Crucial Adapts Phison Controller in New v4 SSD SATA 2 Family

Crucial Technology today announced the imminent release of their Crucial V4 SSD. Crucial’s new V4 will be equipped with a SATA 2 interface, underscoring the demand for lower end SSDs in the marketplace. Crucial’s new product will deliver read/write speeds of up to 230MB/s and 190MB/s respectively. The new drives will be available in capacities of 32GB, 64GB, 128GB, and 256GB and will have a cost upward of 189$.

This is certainly interesting, as it seems Crucial has decided to get in on the low cost SSD game along with a number of other manufacturers. It appears that the market has spoken when it comes to the need for low cost SSD products. I think the etiology behind this is that many consumers are realizing that data transfer rates higher than 200 – 300MB/s aren’t all that necessary. It seems we’ve hit something of a plateau when it comes to noticing increases in SSD performance in all but the most demanding tasks. For relatively light duties, such as basic use and even gaming, most end users will be hard pressed to notice any difference whatsoever. It’s exactly these limitations of human perception that manufacturers such as Crucial are banking on, especially as lower end products tend to have much higher profit margins as well. 

Another thing I have to mention is the main building block for Crucial’s new offspring, that being Phison’s PS-3105 SSD processor. Now if you’ve read our previous coverage of Patriot’s Torqx 2 SSD, you’ll have a good idea of what to expect here, and based on those results, it seems Crucial has an extremely solid offering on its hands with the V4 . It’s nice to see SSD manufacturers adopting solid 3rd party controllers from disparate manufacturers instead of always going down the easy path. This creates a better environment for both companies and the consumers they serve, with competition lowering prices for everyone involved. Indeed, I can’t help but wonder if we won’t find that Phison’s little wonder can do things we’ve never seen before, especially now that it has Crucial’s excellent R&D resources to back it up. Don’t forget, the firm has a history of pulling souped up firmware revisions out of their sleeve. Early adopters may find that their investment has paid off more than they could’ve ever imagined.

All in all, it seems crucial has a real winner on its hands. By combining high performance along with aggressive pricing, their new release may be just what the doctor ordered. Oh, and don’t forget mail in rebates, as it’s very likely this little GEM can be had for a song, especially if it’s sought during the right time of the year. When it comes down to it, SSD manufacturers are realizing more and more that the mainstream market is the real cash cow, and as such, they are making it their duty to maintain the smooth flow of low cost solid state storage devices. With more and more heavy hitters like Crucial making their presence known, it really will be interesting to see just how much this market segment heats up.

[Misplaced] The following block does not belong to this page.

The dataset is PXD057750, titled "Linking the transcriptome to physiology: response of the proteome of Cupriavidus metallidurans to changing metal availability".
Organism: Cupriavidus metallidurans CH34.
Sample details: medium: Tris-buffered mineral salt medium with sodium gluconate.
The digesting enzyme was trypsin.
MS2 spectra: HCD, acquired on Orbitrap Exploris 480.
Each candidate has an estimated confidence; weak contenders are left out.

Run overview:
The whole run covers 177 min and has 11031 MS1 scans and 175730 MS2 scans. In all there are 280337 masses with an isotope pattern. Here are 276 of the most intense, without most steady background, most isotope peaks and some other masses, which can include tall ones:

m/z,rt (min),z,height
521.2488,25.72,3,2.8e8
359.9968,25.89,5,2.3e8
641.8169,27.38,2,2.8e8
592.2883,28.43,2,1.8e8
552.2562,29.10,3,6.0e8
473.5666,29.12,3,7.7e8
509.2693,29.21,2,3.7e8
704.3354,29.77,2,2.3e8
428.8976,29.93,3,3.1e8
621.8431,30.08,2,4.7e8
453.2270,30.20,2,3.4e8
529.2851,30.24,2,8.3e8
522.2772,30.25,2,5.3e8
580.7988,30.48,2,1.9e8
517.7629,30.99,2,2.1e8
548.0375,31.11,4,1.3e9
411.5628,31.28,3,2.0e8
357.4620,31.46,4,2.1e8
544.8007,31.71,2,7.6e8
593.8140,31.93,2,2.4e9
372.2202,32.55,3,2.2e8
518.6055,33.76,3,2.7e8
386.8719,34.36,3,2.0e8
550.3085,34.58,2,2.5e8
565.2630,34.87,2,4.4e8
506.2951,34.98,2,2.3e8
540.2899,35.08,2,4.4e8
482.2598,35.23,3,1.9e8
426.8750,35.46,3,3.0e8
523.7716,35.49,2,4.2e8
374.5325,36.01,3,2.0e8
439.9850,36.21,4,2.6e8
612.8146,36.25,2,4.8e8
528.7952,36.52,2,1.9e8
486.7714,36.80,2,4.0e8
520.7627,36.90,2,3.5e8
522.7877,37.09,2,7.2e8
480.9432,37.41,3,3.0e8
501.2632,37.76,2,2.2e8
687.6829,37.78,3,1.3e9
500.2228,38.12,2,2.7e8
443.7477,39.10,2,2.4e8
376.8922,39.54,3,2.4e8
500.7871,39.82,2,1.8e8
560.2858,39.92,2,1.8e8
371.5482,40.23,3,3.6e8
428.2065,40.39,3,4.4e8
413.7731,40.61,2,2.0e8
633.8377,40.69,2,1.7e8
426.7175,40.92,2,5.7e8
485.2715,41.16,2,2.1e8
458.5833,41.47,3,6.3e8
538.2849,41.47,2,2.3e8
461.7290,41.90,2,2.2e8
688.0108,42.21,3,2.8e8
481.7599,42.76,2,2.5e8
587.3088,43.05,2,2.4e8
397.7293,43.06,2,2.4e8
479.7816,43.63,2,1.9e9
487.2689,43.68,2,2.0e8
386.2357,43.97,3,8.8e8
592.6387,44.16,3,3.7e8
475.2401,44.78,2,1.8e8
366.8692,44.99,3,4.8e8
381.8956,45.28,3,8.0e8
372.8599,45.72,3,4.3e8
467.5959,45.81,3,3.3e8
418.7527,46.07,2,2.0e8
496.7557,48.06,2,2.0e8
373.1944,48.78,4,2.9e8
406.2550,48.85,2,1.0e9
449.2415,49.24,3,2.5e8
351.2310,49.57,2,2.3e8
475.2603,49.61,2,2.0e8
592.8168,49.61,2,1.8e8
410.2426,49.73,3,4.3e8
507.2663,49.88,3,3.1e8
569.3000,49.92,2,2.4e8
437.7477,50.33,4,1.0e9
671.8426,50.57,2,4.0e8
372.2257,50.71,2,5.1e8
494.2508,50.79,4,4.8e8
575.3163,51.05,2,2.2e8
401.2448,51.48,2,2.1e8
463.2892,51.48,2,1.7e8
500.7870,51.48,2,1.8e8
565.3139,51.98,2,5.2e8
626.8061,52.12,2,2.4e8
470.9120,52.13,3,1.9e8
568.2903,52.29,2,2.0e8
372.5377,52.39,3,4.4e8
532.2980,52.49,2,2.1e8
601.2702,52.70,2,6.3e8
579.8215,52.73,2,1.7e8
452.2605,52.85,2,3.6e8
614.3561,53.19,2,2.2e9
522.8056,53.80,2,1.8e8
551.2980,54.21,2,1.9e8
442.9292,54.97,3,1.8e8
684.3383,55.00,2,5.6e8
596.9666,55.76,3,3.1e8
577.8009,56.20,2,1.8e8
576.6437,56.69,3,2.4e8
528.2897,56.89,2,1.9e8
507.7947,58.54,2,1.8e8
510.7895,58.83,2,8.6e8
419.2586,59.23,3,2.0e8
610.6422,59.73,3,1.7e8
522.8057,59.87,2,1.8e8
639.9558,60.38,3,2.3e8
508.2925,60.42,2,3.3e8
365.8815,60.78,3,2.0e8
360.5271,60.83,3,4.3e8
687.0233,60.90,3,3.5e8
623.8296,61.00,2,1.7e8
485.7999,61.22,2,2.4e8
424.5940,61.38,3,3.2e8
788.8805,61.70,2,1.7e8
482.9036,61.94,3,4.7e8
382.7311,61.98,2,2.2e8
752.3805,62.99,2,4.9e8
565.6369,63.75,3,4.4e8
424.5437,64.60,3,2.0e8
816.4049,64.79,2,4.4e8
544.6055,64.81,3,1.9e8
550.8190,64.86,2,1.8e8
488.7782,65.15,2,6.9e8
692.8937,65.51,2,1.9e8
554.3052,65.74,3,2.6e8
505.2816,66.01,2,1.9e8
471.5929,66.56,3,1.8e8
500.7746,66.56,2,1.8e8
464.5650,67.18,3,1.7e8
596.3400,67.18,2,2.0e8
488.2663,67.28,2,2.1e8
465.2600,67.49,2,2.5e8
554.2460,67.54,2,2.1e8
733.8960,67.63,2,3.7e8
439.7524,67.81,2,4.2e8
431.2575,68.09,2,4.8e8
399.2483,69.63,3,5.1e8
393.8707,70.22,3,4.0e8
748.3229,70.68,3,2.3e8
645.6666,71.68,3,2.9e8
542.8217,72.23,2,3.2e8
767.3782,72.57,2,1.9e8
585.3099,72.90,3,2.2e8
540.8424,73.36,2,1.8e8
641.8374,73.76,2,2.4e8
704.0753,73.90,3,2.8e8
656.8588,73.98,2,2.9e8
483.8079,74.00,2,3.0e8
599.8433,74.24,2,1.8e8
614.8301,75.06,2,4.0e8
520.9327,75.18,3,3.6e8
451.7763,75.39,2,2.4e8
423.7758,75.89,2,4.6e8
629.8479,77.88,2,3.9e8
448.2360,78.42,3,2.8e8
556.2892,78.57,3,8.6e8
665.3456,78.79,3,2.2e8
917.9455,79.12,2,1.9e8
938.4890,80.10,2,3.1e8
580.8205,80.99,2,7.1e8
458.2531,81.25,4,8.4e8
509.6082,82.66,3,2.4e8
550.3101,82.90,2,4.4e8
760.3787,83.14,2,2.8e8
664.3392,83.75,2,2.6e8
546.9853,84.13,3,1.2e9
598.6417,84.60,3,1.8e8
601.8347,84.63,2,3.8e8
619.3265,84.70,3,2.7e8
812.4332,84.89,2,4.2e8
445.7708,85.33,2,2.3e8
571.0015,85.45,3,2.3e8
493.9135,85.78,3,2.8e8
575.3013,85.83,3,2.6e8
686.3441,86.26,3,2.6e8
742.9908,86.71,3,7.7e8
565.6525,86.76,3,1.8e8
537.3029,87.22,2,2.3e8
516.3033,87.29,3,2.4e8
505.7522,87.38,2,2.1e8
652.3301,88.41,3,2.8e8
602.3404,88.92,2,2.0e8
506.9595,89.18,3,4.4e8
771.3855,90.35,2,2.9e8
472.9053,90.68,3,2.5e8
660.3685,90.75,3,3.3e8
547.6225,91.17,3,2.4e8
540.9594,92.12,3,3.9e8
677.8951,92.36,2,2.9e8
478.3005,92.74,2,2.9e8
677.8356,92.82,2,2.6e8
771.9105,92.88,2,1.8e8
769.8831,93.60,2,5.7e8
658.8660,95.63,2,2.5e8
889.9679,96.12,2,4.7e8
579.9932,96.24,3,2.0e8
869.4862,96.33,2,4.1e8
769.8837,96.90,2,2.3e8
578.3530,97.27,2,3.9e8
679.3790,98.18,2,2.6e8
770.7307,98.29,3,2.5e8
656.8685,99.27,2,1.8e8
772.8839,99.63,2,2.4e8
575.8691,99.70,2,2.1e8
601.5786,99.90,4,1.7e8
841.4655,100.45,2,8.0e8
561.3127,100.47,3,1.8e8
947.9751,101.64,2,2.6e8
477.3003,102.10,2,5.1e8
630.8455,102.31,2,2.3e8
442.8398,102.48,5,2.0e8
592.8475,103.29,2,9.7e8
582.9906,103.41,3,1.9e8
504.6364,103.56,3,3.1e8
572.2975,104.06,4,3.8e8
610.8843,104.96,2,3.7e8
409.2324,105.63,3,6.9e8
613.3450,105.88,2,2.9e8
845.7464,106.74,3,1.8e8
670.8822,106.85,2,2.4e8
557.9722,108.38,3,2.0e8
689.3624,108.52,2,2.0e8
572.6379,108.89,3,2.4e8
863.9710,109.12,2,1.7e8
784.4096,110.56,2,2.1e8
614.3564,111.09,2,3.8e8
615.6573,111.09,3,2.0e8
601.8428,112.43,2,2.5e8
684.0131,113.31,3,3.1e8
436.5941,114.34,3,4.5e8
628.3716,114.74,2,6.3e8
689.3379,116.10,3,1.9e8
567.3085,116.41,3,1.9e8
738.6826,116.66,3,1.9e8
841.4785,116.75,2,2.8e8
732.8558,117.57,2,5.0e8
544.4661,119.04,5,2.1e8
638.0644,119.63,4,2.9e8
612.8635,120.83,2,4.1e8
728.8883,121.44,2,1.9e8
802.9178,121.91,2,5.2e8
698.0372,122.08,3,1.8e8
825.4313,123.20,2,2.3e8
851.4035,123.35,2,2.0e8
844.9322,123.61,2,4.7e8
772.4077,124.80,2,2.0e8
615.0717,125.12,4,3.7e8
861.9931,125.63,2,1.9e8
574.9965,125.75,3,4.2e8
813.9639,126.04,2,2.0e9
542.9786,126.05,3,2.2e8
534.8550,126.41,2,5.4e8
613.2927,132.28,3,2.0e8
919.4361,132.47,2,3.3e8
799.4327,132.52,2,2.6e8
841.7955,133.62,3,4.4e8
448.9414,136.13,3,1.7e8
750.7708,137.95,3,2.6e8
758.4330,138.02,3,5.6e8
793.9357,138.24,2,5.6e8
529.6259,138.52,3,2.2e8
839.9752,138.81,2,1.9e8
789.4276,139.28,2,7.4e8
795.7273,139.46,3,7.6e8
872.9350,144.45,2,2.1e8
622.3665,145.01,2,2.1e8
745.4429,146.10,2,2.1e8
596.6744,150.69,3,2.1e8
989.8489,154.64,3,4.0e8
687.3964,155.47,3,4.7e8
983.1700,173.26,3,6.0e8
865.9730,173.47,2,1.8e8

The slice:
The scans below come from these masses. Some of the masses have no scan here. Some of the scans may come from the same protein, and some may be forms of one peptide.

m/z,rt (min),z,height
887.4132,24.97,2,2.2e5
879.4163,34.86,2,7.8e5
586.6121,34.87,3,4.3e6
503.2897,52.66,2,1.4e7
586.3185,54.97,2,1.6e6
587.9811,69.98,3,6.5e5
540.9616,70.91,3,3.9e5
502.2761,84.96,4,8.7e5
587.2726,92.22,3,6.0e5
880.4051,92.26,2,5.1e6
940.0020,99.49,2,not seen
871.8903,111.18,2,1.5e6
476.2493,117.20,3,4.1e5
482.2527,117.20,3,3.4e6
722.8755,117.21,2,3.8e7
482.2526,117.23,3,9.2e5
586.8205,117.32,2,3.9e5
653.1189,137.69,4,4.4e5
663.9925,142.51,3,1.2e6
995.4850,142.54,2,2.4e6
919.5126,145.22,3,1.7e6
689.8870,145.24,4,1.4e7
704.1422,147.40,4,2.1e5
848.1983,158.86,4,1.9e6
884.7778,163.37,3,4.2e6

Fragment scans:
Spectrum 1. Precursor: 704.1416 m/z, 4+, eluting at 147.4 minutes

If it ends up being anything like the oven that is Chicago, we really are in for a treat.

Press Release On Next Page.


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    I wish manufactures would stop promoting linear transfer speeds as the method of drive comparison because in reality the IOPS are what make the difference. To prove it, I have ran a Virtual Machine over eSata and USB 2.0 and there are almost no differences in application start times and system respoonsiveness.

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      The highest numbers sell SSDs period. Even start times and system responsiveness are mediocre indicators of performance as they are so susceptible to affect from the OS and other hardware. In my opinion, some manufacturers have it right by making both compressible and incompressible data results transparent.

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        Even start times and system responsiveness are mediocre indicators of performance ”

        A users judges performance on start times and responsiveness, this “is” the indicator for the user. Then from that angle, the promotion of an SSD should be on IOPS, not linear transfer.

        But a side point would be that the criteria of performance is always from some perspective, for example if the SSD were a paper weight then I would judge weight as a performance indicator. In this case, computer responsivness and snappiness are what is important so this makes IOPs the performance indicator.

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        The difficulty with this theory is that typical user experience, including start times, is based on disk access alone and all SSDs are in the area of .01-.02ms making it virtually impossible to measure. We don’t evaluate start times as a comparable factor because we can get any SSD to boot to screen in 7-8 seconds.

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